Kevin Bracey <> writes:

>>> I found myself thinking the same thing. It's really convenient being
>>> able to set your topic branch's upstream to another local branch, so
>> What is that "another local branch"? ...  And if that is your workflow, 
>> setting
>> push.default to "current" (and setting remote.pushdefault to your
>> publishing repository) should be a sufficient interim solution, and
>> you do not need to set branch.$name.push to each and every branch
>> you intend to push out, I think.
> I agree that using "push.default current" covers some cases - I hadn't
> really considered it - tended to just stick with "upstream". "current"
> nearly does the job, but I will sometimes be wanting different names.

> What I'll often be doing is creating a topic branch based on master or
> origin/master. (I would hardly ever be updating master or pushing to
> origin/master myself, so I probably should be just doing
> origin/master, but I tend to create a local master just to save typing
> on all those "git rebase origin/master").

Do you mean, by "save typing", "instead of origin/master, I can type

If you are using the "checkout -t -b topic origin/master", "git rebase"
without any other argument should know that you meant to rebase
against 'origin/master', so you do not even have to type 'master'.
> During work, to give others visibility, and the possibility to tinker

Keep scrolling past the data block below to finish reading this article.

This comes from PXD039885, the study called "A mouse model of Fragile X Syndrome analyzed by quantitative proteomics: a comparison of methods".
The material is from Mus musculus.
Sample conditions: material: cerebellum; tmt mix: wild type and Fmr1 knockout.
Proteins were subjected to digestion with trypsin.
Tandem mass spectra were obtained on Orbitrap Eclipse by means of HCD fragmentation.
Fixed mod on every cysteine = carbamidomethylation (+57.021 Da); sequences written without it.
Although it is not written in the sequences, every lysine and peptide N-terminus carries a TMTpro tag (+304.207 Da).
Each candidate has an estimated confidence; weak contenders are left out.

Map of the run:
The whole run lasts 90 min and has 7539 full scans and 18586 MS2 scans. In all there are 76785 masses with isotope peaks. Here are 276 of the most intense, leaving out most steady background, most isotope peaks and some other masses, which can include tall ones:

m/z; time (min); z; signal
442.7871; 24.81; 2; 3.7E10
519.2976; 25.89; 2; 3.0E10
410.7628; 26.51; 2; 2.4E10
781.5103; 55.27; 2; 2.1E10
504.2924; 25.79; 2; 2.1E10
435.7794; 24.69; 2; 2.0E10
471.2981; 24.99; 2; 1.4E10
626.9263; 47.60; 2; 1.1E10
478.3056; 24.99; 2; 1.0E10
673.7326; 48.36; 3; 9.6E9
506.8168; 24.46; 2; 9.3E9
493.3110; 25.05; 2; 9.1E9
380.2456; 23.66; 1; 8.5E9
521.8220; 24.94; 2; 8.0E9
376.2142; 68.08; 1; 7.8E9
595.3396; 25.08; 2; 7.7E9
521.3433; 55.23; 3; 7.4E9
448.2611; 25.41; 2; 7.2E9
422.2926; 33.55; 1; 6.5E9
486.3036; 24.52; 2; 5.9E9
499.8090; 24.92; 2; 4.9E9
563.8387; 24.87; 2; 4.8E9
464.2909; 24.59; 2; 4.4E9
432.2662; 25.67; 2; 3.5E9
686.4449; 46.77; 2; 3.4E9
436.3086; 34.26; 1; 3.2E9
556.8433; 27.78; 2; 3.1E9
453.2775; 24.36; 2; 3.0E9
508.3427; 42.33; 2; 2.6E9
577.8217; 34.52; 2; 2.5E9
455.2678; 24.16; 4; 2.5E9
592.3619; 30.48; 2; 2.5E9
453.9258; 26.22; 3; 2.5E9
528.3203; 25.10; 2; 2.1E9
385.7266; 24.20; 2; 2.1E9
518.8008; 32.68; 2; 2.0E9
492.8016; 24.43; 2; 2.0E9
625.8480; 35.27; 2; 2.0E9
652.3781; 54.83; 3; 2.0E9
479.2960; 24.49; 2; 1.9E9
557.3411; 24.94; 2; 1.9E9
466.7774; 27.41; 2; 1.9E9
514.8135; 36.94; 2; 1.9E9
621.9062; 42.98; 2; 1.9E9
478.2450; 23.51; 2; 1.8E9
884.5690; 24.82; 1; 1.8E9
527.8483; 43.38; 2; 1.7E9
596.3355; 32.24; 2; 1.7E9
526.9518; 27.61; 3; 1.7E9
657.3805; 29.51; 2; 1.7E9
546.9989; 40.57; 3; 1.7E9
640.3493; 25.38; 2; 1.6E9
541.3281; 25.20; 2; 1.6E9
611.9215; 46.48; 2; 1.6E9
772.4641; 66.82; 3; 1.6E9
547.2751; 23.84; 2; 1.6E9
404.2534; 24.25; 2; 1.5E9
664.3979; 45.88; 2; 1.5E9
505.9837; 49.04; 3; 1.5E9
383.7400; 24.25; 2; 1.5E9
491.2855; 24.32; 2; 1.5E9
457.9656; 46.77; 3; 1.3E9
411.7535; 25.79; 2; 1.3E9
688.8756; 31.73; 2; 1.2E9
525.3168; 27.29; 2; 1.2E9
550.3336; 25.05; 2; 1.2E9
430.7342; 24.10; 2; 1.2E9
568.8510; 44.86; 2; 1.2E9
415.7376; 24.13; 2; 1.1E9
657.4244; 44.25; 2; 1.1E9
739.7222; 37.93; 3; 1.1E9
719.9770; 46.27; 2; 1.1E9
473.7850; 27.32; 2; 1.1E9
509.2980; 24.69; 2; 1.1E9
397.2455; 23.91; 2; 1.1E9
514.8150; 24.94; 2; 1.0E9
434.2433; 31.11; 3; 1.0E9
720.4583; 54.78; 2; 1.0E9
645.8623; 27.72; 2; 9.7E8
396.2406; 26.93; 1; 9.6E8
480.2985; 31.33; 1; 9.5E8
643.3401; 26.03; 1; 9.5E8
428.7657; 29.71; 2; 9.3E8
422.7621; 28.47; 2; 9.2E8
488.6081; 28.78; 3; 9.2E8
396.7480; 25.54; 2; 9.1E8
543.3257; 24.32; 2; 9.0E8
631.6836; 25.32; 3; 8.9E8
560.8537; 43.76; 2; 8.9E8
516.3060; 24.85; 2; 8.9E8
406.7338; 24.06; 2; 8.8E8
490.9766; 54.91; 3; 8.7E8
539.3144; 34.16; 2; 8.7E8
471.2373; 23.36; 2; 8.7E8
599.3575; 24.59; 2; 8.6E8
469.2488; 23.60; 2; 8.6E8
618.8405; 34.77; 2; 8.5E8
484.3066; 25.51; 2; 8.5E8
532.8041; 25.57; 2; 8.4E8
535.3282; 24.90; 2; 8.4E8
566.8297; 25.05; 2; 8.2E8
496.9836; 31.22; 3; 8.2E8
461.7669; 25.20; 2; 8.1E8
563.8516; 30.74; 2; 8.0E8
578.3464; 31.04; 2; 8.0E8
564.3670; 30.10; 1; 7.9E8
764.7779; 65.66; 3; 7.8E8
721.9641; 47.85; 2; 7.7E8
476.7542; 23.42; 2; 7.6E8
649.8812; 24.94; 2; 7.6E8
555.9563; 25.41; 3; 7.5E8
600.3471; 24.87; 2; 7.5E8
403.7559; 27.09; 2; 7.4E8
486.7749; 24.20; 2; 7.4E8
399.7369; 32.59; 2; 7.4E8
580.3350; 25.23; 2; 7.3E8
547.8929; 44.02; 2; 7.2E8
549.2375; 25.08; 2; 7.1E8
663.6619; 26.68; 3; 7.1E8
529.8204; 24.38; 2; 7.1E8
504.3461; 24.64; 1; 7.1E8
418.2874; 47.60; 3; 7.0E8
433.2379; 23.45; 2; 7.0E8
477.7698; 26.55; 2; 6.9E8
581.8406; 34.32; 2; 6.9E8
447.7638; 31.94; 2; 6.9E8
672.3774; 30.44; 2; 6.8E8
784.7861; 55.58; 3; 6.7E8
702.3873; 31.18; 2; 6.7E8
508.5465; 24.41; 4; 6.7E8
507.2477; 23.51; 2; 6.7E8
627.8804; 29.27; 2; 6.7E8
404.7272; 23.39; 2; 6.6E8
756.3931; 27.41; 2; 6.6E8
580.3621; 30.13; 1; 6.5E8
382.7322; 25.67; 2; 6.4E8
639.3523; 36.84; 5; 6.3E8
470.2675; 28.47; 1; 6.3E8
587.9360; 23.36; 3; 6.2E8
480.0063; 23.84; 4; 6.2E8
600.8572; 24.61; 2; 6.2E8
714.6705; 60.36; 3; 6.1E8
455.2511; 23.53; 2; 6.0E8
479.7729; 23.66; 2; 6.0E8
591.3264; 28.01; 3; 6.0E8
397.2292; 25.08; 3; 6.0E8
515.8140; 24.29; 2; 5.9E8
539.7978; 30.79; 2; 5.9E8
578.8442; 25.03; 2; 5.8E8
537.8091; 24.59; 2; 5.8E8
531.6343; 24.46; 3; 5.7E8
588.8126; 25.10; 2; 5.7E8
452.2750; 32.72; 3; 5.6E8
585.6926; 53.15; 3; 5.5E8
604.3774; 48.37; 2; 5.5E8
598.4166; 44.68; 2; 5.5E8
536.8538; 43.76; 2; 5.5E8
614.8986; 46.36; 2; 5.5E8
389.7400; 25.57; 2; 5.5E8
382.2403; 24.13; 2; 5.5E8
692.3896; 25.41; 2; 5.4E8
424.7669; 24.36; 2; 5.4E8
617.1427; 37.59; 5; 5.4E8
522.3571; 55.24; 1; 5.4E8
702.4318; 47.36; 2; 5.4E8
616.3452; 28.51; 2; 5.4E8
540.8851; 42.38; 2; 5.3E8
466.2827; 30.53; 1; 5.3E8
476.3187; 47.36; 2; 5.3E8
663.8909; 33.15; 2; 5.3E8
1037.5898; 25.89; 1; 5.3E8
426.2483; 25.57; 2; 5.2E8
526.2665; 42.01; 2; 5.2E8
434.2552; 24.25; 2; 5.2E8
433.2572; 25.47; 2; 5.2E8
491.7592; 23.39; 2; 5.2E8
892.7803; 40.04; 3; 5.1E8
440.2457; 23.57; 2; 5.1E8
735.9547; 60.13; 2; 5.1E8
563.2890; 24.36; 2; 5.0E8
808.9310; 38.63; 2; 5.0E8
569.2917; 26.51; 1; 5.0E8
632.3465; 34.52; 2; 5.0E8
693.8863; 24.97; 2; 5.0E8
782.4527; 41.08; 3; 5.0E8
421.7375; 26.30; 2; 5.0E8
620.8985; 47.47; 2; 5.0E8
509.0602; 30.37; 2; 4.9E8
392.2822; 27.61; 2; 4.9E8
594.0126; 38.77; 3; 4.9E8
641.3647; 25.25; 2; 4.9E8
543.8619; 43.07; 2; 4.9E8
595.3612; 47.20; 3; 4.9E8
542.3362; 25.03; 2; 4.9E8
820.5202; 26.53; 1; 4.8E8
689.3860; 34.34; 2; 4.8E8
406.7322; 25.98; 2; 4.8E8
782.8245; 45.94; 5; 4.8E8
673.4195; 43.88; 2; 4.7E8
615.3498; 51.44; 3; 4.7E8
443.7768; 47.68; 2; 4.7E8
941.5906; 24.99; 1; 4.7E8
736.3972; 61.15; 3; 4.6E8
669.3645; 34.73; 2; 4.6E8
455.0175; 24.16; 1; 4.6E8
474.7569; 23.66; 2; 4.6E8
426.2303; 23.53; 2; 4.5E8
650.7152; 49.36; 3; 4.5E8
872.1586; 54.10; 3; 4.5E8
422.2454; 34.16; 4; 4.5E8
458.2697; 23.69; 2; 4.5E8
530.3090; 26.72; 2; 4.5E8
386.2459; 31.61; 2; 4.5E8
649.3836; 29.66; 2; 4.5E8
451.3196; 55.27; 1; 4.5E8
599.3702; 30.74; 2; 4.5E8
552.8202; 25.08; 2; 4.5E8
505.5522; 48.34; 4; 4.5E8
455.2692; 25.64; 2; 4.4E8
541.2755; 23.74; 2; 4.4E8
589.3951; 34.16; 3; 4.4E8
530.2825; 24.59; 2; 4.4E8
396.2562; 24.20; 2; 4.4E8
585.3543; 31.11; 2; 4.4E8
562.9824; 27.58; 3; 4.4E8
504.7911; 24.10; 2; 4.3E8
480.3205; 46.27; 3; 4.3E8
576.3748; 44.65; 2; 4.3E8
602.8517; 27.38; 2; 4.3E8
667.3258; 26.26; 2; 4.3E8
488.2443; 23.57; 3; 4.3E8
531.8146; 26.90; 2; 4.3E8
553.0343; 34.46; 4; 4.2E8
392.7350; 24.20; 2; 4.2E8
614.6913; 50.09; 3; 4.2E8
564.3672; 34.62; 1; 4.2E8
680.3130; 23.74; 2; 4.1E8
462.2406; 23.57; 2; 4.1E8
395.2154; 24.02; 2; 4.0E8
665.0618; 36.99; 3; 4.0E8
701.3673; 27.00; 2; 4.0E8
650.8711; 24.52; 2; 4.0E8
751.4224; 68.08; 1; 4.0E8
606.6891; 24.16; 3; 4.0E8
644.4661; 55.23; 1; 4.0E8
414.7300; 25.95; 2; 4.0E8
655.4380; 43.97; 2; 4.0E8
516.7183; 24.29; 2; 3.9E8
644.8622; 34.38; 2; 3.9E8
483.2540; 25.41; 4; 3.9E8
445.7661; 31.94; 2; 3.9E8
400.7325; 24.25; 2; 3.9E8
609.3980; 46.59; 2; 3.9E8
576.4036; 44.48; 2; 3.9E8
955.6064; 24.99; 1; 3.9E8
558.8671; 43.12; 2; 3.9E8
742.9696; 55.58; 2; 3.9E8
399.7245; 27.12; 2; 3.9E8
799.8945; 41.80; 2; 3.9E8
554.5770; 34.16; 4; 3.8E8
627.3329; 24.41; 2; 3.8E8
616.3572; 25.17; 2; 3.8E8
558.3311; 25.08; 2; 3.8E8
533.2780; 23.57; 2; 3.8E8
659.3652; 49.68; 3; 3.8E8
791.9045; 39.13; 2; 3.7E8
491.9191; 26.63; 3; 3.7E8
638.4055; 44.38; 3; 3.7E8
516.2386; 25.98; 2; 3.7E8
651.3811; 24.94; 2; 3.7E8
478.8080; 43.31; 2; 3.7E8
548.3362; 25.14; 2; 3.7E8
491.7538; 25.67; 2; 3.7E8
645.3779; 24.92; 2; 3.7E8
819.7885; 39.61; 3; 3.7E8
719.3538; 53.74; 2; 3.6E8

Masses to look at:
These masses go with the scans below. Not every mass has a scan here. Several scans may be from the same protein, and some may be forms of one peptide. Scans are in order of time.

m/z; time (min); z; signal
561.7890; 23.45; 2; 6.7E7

> with the topic branch during development (as we don't have full
> inter-site sharing of work areas), I would push the topic branch up to
> the central "origin" server, often with a "kbracey/" prefix, partially
> for namespacing, and partially to indicate it's currently "private"
> work and subject to rebasing.  I guess I could create the topic branch
> as "kbracey/topic" locally, but I'd rather not have to.

Yup, that is sensible, and I think with Felipe's proposed change,
you can spell it like this:

    [branch "topic"]
        remote = origin
        merge = refs/heads/master
        push = refs/heads/kbracey/topic

Note that the above assumes you did "checkout -t -b topic origin/master"
as a typesaver for "git rebase".

> So I'd like "git rebase (-i)" to move my topic branch up
> (origin/)master. And I'd like "git push (-f)" to send it to
> "origin/kbracey/topic". 

Understood.  And I think the [branch "topic"] configuration above
would cover that use case.

> And by extension, I suppose "git pull --rebase" to update origin/master
> and rebase. (Although I'm not much of a puller -  I tend to fetch
> then rebase manually).

"git pull --rebase" would be "git fetch" followed by "git rebase",
and again the [branch "topic"] configuration above would cover that
use case, I think.

> And it would be ideal if the initial base and push tracking
> information could be set up automatically on the first "git checkout
> -b"/"git branch" and "git push".

I think checkout and branch is already covered with -t.  There may
even be a configuration option to implicitly add -t to them (I
didn't check).

> (For one, I've always found it odd
> that there's an asymmetry - if you check out a topic branch from the
> server to work on or use it, you get a local copy with upstream set by
> default. But if you create a topic branch yourself then push it, the
> upstream isn't set by default - you need the -u flag. This seems odd
> to me, and I've seen others confused by this).

Yeah, I would imagine that it would be trivial to add an option to
cause "git push" to do that, and it would be useful if you push to
and pull from the same place (I haven't thought about ramifications
such an option would have on the triangular workflows, though).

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